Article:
Surely not to most Baroque players: I can recall quite a few Baroque paintings of ensembles where a cello/viol/violone is clearly reading from the harpsichord part.

2) "organ pedal; conversely, if the part is played one octave higher than notated to accommodate the low Bb"

IMHO there are two satisfactory explanations to the apparent conundrum:

- low Bb meant for a the "other instrument", a melodic bass instrument that had that note, e.g. a bassoon or a 7-stringed bass viol (which Bach's musicians had as he scored for it elsewhere): just one well-known example is near the end of the trio for two flutes in G major, where a low A is scored.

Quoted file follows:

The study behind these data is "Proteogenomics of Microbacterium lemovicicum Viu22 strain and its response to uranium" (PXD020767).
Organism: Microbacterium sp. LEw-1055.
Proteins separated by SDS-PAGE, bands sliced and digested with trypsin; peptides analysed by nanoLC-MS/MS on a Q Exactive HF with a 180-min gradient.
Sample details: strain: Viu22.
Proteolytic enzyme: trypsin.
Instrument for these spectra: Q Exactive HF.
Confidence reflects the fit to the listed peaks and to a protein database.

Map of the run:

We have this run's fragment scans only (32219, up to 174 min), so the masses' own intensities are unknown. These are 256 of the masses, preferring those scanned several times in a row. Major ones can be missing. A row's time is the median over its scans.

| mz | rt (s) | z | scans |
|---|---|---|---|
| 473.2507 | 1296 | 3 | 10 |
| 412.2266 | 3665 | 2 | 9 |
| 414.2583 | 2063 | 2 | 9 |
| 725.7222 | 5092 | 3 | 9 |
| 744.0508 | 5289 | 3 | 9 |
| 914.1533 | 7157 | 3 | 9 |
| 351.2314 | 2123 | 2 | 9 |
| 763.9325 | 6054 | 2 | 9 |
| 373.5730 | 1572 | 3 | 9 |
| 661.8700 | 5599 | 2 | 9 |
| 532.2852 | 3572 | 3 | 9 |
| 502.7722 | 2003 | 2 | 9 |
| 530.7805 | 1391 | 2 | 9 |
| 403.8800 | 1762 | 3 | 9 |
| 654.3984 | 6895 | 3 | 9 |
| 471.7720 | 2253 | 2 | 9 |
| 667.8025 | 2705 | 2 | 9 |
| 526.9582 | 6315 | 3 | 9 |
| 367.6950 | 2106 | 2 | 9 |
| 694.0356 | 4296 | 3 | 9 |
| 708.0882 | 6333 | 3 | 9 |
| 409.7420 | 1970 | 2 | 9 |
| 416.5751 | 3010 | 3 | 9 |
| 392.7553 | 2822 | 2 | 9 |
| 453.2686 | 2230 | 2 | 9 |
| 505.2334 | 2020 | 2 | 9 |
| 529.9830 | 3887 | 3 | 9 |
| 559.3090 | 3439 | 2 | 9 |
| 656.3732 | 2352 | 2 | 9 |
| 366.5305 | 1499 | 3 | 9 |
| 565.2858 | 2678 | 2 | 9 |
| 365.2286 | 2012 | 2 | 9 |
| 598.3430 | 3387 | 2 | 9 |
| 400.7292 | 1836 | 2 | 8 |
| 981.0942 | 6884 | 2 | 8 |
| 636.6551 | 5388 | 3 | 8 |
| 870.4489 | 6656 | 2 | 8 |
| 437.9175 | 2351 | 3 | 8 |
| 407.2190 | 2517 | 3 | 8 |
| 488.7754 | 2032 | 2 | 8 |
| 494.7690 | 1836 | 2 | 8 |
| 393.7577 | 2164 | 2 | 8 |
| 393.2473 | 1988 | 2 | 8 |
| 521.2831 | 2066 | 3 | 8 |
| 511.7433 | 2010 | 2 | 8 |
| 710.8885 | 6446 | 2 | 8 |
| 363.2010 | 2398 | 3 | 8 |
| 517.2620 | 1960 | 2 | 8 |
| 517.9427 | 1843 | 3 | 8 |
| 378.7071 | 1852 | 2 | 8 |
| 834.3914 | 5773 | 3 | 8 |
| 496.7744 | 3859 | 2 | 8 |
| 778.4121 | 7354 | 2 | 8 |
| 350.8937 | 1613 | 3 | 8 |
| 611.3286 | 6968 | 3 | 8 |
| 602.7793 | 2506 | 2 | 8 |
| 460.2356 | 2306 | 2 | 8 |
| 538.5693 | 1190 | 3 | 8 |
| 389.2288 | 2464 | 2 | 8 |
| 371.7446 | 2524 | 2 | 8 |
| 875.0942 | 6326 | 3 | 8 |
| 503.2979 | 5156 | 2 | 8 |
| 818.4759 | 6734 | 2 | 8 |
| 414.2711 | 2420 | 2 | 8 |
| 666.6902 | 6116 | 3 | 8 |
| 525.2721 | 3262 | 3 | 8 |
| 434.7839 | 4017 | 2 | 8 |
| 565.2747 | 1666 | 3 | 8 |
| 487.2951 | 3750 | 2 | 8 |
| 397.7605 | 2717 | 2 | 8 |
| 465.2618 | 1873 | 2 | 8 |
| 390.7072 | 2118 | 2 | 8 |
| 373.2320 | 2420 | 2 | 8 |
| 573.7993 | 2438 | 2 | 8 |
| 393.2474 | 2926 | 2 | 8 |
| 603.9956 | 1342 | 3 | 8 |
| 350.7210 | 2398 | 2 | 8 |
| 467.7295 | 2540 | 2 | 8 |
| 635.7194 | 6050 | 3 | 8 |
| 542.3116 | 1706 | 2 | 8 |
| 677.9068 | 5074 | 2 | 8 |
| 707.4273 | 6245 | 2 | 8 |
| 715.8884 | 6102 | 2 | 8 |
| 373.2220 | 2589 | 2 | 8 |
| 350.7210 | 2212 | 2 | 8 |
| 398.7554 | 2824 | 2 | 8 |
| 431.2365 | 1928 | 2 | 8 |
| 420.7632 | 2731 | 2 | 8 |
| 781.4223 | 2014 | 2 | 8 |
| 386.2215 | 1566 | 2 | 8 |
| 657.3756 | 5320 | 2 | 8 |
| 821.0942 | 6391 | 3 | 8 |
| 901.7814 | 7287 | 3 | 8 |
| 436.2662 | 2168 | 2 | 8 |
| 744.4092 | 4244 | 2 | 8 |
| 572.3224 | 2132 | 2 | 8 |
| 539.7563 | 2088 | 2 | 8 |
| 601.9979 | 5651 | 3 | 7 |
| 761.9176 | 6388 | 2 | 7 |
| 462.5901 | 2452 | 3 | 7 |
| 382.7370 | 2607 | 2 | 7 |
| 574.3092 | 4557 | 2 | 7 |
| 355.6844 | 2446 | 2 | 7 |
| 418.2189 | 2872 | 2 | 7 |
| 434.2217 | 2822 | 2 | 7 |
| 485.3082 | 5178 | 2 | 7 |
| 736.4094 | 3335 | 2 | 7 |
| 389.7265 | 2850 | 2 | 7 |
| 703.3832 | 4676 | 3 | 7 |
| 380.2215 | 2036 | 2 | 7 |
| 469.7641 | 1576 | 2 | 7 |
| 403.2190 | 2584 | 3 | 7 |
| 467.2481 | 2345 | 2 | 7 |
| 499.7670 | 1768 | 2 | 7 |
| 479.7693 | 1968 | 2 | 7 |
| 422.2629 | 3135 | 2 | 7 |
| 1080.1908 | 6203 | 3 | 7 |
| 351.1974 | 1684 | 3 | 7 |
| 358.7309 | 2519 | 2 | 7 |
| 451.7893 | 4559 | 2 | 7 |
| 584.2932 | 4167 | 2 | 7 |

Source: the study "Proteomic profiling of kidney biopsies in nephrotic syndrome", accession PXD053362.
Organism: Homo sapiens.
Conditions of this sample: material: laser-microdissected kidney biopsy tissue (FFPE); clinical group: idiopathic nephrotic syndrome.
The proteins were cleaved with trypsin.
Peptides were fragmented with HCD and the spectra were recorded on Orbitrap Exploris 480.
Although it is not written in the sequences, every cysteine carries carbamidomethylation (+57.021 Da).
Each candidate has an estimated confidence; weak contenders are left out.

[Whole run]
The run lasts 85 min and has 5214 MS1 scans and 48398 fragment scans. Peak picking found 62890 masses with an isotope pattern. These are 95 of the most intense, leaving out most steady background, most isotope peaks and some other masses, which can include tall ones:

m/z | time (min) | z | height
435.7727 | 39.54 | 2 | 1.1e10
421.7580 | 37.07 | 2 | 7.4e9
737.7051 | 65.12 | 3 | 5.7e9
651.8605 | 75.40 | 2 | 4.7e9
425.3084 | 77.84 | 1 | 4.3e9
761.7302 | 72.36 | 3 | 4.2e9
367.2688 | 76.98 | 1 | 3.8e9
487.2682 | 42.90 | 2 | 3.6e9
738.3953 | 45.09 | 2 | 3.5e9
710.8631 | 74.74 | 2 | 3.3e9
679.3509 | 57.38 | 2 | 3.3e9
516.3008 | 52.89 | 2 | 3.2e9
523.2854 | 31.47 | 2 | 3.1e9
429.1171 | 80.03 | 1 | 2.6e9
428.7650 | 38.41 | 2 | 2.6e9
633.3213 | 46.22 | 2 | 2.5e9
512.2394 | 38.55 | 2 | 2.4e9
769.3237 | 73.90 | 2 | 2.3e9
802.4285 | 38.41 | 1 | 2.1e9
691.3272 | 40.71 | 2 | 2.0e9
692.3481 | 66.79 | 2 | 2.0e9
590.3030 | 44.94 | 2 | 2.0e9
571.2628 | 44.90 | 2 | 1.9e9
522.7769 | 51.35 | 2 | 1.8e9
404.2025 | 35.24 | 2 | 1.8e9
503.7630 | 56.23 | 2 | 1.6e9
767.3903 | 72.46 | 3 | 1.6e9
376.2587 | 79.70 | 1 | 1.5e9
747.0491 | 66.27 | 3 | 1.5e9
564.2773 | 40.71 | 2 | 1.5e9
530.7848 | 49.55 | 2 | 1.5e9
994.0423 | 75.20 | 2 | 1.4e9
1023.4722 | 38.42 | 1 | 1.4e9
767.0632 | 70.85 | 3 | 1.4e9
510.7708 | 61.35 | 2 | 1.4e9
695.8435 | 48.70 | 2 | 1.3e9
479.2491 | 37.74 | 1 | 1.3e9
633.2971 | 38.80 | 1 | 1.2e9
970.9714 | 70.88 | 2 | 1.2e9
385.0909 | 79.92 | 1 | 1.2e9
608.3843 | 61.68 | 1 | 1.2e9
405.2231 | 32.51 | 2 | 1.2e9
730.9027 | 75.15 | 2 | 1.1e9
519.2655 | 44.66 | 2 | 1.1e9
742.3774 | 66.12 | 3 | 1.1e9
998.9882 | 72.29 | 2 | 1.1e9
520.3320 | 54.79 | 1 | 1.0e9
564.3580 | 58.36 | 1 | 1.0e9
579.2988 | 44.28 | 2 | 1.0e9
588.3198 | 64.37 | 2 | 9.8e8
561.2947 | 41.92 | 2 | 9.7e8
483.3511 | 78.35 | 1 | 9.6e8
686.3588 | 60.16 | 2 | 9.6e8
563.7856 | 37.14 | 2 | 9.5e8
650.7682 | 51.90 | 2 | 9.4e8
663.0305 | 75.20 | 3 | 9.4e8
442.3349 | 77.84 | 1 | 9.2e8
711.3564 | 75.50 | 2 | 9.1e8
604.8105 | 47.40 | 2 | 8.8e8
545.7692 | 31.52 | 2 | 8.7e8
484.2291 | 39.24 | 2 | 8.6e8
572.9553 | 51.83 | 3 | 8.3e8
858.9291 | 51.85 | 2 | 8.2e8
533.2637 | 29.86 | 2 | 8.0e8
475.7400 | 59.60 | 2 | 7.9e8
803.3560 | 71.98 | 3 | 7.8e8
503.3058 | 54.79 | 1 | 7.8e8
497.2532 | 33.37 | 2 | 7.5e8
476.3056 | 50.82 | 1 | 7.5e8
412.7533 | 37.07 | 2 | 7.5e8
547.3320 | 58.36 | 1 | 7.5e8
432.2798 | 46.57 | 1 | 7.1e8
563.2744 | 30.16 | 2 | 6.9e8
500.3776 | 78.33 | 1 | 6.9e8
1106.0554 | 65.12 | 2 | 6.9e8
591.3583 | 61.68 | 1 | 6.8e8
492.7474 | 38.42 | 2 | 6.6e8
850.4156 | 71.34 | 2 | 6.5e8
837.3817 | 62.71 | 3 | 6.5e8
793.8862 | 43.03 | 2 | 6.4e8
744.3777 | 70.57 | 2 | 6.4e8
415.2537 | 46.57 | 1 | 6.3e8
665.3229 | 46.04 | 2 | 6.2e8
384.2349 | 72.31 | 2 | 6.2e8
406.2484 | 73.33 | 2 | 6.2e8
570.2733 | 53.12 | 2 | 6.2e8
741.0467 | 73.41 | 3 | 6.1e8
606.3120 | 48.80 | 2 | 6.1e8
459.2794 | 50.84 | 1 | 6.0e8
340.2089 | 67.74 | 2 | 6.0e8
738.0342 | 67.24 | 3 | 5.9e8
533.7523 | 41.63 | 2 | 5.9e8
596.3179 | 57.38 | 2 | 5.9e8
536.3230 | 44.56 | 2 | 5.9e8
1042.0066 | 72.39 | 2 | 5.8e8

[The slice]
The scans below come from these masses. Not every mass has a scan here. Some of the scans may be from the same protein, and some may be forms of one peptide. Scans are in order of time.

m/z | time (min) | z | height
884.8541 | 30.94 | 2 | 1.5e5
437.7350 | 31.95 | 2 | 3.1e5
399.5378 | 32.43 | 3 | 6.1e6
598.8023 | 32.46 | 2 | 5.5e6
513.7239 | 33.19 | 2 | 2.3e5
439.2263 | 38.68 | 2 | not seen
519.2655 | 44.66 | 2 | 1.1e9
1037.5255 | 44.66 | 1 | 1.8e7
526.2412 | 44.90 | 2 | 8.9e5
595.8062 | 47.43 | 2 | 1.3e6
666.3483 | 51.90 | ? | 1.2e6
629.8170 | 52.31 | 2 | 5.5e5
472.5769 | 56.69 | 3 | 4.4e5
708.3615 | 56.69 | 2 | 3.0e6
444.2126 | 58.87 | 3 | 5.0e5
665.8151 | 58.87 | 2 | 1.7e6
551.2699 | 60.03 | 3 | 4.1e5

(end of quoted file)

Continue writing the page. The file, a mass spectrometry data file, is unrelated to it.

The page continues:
- a non-extant organ with a low Bb in the pedal. This I find most likely, for otherwise we cannot understand why would he score it in solo organ works where transposition is obviously not meant, e.g. the Pièce d'orgue BWV 574 (Fantasia in G), in the middle Grave movement: written after a middle-Bb, a low Bb means that Bach had it available in the pedal in at least one organ. I seem to recall that there is at least another low Bb for the pedal in
Bach.

Claudio Di Veroli wrote (July 30, 2012):
I just wrote.
< " non-extant organ with a low Bb in the pedal. This I find most likely, for otherwise we cannot understand why would he score it in solo organ works where transposition is obviously not meant, e.g. the Pièce d'orgue BWV 574 (Fantasia in G), in the middle Grave movement: written after a middle-Bb, a low Bb means that Bach had it available in the pedal in at least one organ. I seem to recall that there is at least another low Bb for the pedal in Bach." >